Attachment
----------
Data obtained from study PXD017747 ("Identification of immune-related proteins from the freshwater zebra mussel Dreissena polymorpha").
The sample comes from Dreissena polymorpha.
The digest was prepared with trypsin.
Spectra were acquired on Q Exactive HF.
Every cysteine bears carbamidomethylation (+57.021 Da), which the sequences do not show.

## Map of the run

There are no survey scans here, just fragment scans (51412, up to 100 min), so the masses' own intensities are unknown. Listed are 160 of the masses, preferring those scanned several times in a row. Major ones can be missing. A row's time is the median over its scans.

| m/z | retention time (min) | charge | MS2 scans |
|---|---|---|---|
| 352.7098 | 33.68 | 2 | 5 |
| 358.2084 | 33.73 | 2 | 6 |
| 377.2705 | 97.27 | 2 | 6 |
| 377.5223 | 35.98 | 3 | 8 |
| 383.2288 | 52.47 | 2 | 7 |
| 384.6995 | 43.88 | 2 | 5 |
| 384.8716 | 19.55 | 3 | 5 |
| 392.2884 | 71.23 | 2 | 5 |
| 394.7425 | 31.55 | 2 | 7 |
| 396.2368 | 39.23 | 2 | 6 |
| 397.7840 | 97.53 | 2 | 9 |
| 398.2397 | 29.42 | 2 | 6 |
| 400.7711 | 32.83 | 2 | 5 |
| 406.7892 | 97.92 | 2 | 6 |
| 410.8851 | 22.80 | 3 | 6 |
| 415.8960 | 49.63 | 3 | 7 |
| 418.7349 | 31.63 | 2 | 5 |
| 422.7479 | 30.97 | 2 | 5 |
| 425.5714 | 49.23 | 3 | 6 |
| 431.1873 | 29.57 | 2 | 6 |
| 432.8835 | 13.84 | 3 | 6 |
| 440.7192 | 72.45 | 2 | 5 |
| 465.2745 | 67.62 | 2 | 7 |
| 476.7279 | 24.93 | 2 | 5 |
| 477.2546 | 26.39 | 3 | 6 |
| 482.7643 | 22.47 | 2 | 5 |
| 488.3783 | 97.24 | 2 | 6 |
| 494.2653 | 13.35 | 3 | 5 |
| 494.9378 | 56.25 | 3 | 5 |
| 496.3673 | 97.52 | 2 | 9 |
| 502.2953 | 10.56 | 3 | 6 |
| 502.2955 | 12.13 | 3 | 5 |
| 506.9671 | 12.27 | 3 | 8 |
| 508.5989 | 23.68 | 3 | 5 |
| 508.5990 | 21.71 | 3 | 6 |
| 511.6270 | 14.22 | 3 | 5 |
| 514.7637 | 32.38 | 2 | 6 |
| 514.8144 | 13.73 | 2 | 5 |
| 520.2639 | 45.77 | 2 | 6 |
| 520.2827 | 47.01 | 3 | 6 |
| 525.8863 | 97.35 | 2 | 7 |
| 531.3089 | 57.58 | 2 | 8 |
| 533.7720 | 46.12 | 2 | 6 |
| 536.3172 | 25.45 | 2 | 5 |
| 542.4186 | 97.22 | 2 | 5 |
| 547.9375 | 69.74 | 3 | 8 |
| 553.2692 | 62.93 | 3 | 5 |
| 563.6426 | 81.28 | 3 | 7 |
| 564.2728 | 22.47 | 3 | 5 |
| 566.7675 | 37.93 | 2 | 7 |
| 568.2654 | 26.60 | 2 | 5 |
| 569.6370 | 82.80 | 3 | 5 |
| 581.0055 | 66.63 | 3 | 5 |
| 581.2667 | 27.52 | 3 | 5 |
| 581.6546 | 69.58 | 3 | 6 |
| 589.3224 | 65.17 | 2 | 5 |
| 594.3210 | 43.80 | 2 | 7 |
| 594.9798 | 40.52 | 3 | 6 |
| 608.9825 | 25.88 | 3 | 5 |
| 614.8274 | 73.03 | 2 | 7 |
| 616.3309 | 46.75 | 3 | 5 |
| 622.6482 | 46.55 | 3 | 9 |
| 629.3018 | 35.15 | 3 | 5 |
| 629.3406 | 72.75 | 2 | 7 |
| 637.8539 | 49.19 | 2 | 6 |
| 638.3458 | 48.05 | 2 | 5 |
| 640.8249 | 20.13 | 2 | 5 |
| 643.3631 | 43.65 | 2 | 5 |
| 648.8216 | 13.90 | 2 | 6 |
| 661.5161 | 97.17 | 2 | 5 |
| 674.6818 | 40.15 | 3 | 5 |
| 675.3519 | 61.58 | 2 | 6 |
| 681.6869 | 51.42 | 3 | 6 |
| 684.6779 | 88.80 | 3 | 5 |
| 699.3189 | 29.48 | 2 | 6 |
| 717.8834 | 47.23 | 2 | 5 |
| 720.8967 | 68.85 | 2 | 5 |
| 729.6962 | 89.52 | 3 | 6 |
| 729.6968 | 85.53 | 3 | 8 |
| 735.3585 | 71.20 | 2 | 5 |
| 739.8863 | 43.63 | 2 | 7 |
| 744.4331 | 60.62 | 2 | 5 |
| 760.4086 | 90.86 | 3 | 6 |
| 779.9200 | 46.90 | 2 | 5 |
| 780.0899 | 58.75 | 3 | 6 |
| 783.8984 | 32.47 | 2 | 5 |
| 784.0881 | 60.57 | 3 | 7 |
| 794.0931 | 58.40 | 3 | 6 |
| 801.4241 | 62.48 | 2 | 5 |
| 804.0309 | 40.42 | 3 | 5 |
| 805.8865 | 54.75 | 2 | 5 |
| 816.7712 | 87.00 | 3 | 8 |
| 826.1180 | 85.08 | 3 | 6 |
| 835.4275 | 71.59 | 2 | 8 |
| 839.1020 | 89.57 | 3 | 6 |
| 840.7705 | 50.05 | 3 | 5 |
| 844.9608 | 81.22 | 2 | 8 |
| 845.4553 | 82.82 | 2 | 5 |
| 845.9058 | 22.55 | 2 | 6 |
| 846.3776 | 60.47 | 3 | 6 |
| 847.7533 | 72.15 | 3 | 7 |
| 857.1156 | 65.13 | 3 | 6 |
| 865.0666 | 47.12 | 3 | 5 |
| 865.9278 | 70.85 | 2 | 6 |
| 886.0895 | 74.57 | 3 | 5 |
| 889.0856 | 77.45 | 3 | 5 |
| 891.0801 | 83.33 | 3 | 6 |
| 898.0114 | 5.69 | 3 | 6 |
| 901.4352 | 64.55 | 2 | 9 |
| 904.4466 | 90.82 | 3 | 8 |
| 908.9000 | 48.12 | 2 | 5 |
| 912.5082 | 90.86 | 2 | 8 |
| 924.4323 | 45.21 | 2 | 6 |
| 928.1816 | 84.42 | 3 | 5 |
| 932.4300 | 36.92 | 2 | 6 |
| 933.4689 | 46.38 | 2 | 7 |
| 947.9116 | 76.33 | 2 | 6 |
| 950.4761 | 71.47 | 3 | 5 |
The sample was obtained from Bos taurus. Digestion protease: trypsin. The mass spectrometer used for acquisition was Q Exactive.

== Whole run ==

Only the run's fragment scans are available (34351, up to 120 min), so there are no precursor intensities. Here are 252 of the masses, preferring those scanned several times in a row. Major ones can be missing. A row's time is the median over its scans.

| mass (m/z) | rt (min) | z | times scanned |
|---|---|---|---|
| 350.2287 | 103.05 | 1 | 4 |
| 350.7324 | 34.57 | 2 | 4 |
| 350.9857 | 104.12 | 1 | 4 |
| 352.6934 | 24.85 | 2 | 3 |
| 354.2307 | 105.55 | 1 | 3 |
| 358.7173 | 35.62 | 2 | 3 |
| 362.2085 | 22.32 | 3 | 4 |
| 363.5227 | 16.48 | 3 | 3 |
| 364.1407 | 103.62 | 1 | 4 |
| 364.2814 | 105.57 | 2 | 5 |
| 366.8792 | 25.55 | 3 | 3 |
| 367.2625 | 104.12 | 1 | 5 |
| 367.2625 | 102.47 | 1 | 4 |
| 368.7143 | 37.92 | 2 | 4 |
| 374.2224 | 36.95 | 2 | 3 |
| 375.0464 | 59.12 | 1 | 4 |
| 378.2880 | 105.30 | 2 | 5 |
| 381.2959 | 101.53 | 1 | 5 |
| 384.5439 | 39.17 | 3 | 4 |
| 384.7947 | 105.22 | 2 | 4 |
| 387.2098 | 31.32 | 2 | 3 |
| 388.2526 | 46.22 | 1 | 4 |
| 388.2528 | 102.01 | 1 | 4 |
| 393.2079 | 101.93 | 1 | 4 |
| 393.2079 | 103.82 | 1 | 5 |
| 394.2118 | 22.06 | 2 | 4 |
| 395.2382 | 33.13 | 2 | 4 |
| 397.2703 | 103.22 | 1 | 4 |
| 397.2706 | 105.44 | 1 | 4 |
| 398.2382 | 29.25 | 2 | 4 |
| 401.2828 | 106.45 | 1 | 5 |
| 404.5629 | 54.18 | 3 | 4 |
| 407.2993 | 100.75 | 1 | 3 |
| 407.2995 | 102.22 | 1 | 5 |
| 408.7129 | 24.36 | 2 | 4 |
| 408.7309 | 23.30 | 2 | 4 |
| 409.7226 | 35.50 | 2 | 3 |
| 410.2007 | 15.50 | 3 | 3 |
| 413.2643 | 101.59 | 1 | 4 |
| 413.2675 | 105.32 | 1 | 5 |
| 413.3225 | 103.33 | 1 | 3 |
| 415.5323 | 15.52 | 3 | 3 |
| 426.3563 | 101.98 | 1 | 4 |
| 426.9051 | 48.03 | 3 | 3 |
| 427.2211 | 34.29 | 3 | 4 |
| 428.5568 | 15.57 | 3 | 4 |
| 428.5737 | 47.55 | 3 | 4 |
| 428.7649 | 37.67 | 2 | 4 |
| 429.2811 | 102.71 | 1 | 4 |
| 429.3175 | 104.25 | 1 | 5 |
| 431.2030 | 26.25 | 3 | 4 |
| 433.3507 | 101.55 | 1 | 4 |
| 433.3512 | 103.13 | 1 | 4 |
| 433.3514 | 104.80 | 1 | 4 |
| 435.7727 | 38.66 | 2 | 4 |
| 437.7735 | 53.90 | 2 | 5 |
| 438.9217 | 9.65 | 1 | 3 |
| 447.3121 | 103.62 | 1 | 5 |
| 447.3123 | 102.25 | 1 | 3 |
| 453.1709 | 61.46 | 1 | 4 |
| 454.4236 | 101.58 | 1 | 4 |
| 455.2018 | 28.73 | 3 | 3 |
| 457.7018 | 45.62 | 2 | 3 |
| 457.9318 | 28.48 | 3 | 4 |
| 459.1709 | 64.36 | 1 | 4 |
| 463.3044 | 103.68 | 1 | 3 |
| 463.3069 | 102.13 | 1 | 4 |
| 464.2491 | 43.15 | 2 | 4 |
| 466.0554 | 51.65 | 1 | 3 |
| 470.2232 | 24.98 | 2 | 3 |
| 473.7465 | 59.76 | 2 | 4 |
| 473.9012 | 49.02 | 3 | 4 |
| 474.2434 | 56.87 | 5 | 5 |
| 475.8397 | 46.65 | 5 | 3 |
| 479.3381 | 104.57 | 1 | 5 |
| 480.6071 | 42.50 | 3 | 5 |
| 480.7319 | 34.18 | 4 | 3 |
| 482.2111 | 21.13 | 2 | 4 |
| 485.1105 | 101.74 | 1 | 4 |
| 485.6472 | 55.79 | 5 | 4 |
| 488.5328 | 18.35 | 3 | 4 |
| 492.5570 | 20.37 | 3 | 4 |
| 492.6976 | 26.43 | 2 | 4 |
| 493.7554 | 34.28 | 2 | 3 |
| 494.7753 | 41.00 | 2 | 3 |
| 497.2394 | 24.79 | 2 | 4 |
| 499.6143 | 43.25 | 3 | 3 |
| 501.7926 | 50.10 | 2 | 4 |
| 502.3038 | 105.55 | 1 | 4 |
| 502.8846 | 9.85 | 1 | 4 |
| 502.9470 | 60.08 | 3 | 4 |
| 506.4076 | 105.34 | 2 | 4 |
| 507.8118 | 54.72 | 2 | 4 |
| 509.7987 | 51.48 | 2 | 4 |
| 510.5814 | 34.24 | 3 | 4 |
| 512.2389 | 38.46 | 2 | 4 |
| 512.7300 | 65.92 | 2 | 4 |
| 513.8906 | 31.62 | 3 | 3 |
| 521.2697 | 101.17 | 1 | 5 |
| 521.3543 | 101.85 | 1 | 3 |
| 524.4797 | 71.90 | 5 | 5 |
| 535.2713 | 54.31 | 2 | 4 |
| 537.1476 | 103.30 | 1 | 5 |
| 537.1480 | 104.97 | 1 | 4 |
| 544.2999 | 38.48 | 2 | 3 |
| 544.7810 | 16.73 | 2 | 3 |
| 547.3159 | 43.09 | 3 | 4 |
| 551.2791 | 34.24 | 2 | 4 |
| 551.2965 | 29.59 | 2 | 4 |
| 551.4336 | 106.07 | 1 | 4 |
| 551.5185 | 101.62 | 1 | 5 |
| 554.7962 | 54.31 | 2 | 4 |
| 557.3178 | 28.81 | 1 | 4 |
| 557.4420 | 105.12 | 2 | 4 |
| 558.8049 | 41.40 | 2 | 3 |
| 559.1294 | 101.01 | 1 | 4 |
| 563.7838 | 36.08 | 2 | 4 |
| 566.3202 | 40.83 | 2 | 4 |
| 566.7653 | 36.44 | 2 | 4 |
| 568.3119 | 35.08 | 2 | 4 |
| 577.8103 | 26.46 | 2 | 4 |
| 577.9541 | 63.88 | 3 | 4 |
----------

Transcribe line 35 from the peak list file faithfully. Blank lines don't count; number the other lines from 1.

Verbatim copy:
| 482.7643 | 22.47 | 2 | 5 |